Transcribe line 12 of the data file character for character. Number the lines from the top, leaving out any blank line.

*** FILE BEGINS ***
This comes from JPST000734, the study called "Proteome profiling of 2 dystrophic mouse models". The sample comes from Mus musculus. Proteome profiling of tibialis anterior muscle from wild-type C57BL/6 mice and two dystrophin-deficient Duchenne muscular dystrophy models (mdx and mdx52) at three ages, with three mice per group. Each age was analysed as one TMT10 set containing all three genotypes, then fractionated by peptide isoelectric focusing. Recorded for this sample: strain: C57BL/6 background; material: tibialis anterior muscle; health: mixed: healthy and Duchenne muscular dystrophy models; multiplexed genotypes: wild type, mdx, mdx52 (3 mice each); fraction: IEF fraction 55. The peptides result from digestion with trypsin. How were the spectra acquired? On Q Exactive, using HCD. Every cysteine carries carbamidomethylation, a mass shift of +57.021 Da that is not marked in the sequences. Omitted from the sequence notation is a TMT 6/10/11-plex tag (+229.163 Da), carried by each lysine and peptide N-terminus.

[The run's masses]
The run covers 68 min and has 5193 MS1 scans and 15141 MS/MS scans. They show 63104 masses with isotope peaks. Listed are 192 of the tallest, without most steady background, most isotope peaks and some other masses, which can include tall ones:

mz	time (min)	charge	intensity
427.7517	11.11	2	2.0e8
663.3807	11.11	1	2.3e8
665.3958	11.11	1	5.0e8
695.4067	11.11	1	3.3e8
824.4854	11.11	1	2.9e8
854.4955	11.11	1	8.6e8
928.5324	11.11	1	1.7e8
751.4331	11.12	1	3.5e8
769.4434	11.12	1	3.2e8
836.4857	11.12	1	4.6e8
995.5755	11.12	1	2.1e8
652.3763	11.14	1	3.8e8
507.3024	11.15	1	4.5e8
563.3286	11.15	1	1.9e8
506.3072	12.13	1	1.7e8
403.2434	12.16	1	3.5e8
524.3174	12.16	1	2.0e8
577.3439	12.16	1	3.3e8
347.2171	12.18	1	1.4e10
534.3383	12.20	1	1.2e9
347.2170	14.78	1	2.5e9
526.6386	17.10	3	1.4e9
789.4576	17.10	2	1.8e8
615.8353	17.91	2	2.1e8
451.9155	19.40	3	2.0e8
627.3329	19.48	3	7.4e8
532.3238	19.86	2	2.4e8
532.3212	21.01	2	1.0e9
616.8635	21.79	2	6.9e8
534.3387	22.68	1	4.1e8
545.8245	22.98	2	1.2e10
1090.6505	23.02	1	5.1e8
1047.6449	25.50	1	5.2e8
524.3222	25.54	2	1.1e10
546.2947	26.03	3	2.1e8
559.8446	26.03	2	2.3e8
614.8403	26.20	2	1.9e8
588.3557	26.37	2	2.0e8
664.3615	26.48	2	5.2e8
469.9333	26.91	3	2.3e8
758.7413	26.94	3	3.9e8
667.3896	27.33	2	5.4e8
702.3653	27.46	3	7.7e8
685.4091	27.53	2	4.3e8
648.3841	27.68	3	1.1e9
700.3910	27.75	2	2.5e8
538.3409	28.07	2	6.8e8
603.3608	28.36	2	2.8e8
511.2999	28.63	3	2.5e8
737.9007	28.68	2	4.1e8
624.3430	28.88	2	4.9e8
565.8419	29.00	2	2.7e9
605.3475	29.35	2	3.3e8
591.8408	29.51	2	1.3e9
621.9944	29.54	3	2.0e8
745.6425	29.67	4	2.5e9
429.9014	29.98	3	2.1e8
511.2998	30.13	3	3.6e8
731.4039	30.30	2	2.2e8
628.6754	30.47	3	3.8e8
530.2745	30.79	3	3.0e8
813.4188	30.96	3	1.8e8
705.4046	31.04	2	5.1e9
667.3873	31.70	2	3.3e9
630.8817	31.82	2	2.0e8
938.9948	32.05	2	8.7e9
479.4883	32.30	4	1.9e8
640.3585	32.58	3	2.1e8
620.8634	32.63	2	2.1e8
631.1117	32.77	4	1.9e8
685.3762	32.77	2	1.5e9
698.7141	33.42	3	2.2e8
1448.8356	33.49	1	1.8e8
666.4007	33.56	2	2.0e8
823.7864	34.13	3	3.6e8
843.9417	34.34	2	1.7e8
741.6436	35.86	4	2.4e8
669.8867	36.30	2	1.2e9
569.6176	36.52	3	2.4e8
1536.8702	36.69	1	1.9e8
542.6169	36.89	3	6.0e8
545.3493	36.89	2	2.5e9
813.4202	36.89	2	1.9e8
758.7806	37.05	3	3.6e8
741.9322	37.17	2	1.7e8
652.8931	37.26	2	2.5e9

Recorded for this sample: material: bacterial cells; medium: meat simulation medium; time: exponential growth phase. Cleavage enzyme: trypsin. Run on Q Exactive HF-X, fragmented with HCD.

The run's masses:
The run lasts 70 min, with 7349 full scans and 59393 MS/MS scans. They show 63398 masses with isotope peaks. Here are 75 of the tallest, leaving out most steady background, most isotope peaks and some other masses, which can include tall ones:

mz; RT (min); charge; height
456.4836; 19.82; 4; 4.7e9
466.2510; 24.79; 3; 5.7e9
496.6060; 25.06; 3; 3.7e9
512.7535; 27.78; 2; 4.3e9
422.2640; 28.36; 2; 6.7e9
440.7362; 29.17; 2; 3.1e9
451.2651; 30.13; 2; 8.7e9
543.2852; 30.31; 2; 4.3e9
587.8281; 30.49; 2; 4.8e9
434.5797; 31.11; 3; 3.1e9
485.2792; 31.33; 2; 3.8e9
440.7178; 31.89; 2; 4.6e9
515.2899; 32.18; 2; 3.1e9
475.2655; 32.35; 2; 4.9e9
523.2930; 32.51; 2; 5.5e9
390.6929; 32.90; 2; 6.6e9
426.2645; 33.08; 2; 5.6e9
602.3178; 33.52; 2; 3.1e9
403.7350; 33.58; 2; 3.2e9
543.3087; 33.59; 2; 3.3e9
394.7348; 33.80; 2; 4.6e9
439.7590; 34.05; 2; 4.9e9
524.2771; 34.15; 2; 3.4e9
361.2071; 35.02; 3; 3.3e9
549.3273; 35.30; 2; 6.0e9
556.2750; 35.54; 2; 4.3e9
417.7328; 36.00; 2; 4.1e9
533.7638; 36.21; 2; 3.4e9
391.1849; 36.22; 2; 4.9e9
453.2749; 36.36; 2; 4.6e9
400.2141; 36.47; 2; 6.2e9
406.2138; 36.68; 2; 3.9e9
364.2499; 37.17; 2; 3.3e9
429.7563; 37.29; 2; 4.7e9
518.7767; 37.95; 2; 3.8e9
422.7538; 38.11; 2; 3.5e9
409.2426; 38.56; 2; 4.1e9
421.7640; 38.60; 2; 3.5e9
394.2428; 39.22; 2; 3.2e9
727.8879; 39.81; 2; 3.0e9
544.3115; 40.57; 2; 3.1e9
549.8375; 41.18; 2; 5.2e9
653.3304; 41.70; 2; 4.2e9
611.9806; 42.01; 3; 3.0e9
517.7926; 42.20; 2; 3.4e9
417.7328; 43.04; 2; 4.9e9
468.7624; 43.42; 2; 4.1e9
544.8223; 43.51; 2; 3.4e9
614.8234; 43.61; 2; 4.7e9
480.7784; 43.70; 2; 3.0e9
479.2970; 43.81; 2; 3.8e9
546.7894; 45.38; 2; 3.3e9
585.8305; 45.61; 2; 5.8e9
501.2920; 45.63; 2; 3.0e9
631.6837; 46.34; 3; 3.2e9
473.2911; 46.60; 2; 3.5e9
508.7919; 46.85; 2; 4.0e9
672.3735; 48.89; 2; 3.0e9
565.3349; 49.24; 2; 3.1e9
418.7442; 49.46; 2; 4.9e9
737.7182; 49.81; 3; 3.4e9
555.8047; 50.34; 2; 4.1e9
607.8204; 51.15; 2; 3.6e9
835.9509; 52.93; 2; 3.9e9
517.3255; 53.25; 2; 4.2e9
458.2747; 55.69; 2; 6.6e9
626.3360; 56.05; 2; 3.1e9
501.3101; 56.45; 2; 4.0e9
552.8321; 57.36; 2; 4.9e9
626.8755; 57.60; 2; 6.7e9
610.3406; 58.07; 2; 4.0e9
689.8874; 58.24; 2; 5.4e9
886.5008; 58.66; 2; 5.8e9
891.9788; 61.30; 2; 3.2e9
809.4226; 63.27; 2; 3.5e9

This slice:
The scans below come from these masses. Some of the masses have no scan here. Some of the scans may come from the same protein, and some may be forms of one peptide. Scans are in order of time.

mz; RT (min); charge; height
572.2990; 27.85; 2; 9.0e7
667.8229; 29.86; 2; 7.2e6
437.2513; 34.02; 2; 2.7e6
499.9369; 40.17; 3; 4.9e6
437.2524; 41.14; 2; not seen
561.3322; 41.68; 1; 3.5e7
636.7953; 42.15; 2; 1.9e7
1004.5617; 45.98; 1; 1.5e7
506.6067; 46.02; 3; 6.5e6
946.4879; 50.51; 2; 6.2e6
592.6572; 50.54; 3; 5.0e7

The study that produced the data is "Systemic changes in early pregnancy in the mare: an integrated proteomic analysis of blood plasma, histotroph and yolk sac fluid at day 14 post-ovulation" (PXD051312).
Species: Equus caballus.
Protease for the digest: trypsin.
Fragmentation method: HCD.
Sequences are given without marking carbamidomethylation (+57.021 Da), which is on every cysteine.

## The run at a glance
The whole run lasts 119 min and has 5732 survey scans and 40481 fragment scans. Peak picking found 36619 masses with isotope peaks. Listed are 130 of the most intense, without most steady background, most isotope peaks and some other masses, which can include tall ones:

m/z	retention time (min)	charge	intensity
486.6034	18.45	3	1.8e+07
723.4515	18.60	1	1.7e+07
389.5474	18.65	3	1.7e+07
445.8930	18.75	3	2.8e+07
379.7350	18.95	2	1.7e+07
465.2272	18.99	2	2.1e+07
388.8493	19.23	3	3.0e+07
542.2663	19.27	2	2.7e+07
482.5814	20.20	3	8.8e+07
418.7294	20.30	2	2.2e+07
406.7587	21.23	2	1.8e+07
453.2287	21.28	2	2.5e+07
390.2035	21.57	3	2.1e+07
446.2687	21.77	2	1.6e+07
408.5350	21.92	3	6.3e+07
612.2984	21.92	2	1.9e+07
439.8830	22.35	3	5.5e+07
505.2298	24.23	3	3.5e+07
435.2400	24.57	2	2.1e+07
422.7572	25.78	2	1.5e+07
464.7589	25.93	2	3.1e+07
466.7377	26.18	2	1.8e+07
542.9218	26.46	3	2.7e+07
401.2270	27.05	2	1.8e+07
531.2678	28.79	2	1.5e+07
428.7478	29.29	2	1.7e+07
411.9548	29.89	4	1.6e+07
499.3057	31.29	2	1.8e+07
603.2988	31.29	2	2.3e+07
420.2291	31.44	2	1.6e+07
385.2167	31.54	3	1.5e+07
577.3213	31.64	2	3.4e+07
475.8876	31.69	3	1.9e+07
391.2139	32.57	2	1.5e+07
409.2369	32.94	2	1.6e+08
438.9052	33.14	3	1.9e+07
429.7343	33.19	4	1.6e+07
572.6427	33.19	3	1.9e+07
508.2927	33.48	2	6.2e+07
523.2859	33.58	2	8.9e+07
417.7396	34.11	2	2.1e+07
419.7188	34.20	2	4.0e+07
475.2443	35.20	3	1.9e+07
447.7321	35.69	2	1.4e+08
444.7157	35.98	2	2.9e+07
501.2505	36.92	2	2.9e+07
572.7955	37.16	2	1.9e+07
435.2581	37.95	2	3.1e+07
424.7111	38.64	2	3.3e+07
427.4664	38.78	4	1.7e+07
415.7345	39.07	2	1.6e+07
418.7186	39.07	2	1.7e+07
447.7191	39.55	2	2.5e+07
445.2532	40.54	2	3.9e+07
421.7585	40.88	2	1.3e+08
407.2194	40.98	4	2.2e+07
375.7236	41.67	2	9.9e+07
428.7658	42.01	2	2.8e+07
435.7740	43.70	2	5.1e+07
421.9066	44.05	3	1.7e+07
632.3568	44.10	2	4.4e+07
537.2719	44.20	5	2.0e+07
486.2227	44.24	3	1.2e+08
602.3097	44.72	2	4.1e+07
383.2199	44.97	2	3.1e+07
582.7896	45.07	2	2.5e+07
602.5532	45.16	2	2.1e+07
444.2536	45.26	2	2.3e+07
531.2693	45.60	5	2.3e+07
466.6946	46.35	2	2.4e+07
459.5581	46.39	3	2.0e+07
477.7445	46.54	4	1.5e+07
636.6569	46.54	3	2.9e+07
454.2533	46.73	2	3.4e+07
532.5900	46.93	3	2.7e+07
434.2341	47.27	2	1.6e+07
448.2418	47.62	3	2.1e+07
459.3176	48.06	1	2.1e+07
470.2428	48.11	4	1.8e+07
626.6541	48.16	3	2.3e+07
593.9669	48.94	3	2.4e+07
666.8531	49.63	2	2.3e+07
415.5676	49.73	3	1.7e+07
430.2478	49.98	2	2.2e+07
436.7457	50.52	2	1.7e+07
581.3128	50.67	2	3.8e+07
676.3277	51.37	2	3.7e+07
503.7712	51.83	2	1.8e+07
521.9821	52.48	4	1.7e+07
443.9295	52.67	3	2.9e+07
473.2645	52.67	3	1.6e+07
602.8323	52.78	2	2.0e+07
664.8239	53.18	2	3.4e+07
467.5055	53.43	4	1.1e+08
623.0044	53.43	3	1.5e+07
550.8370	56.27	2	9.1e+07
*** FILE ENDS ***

751.4331	11.12	1	3.5e8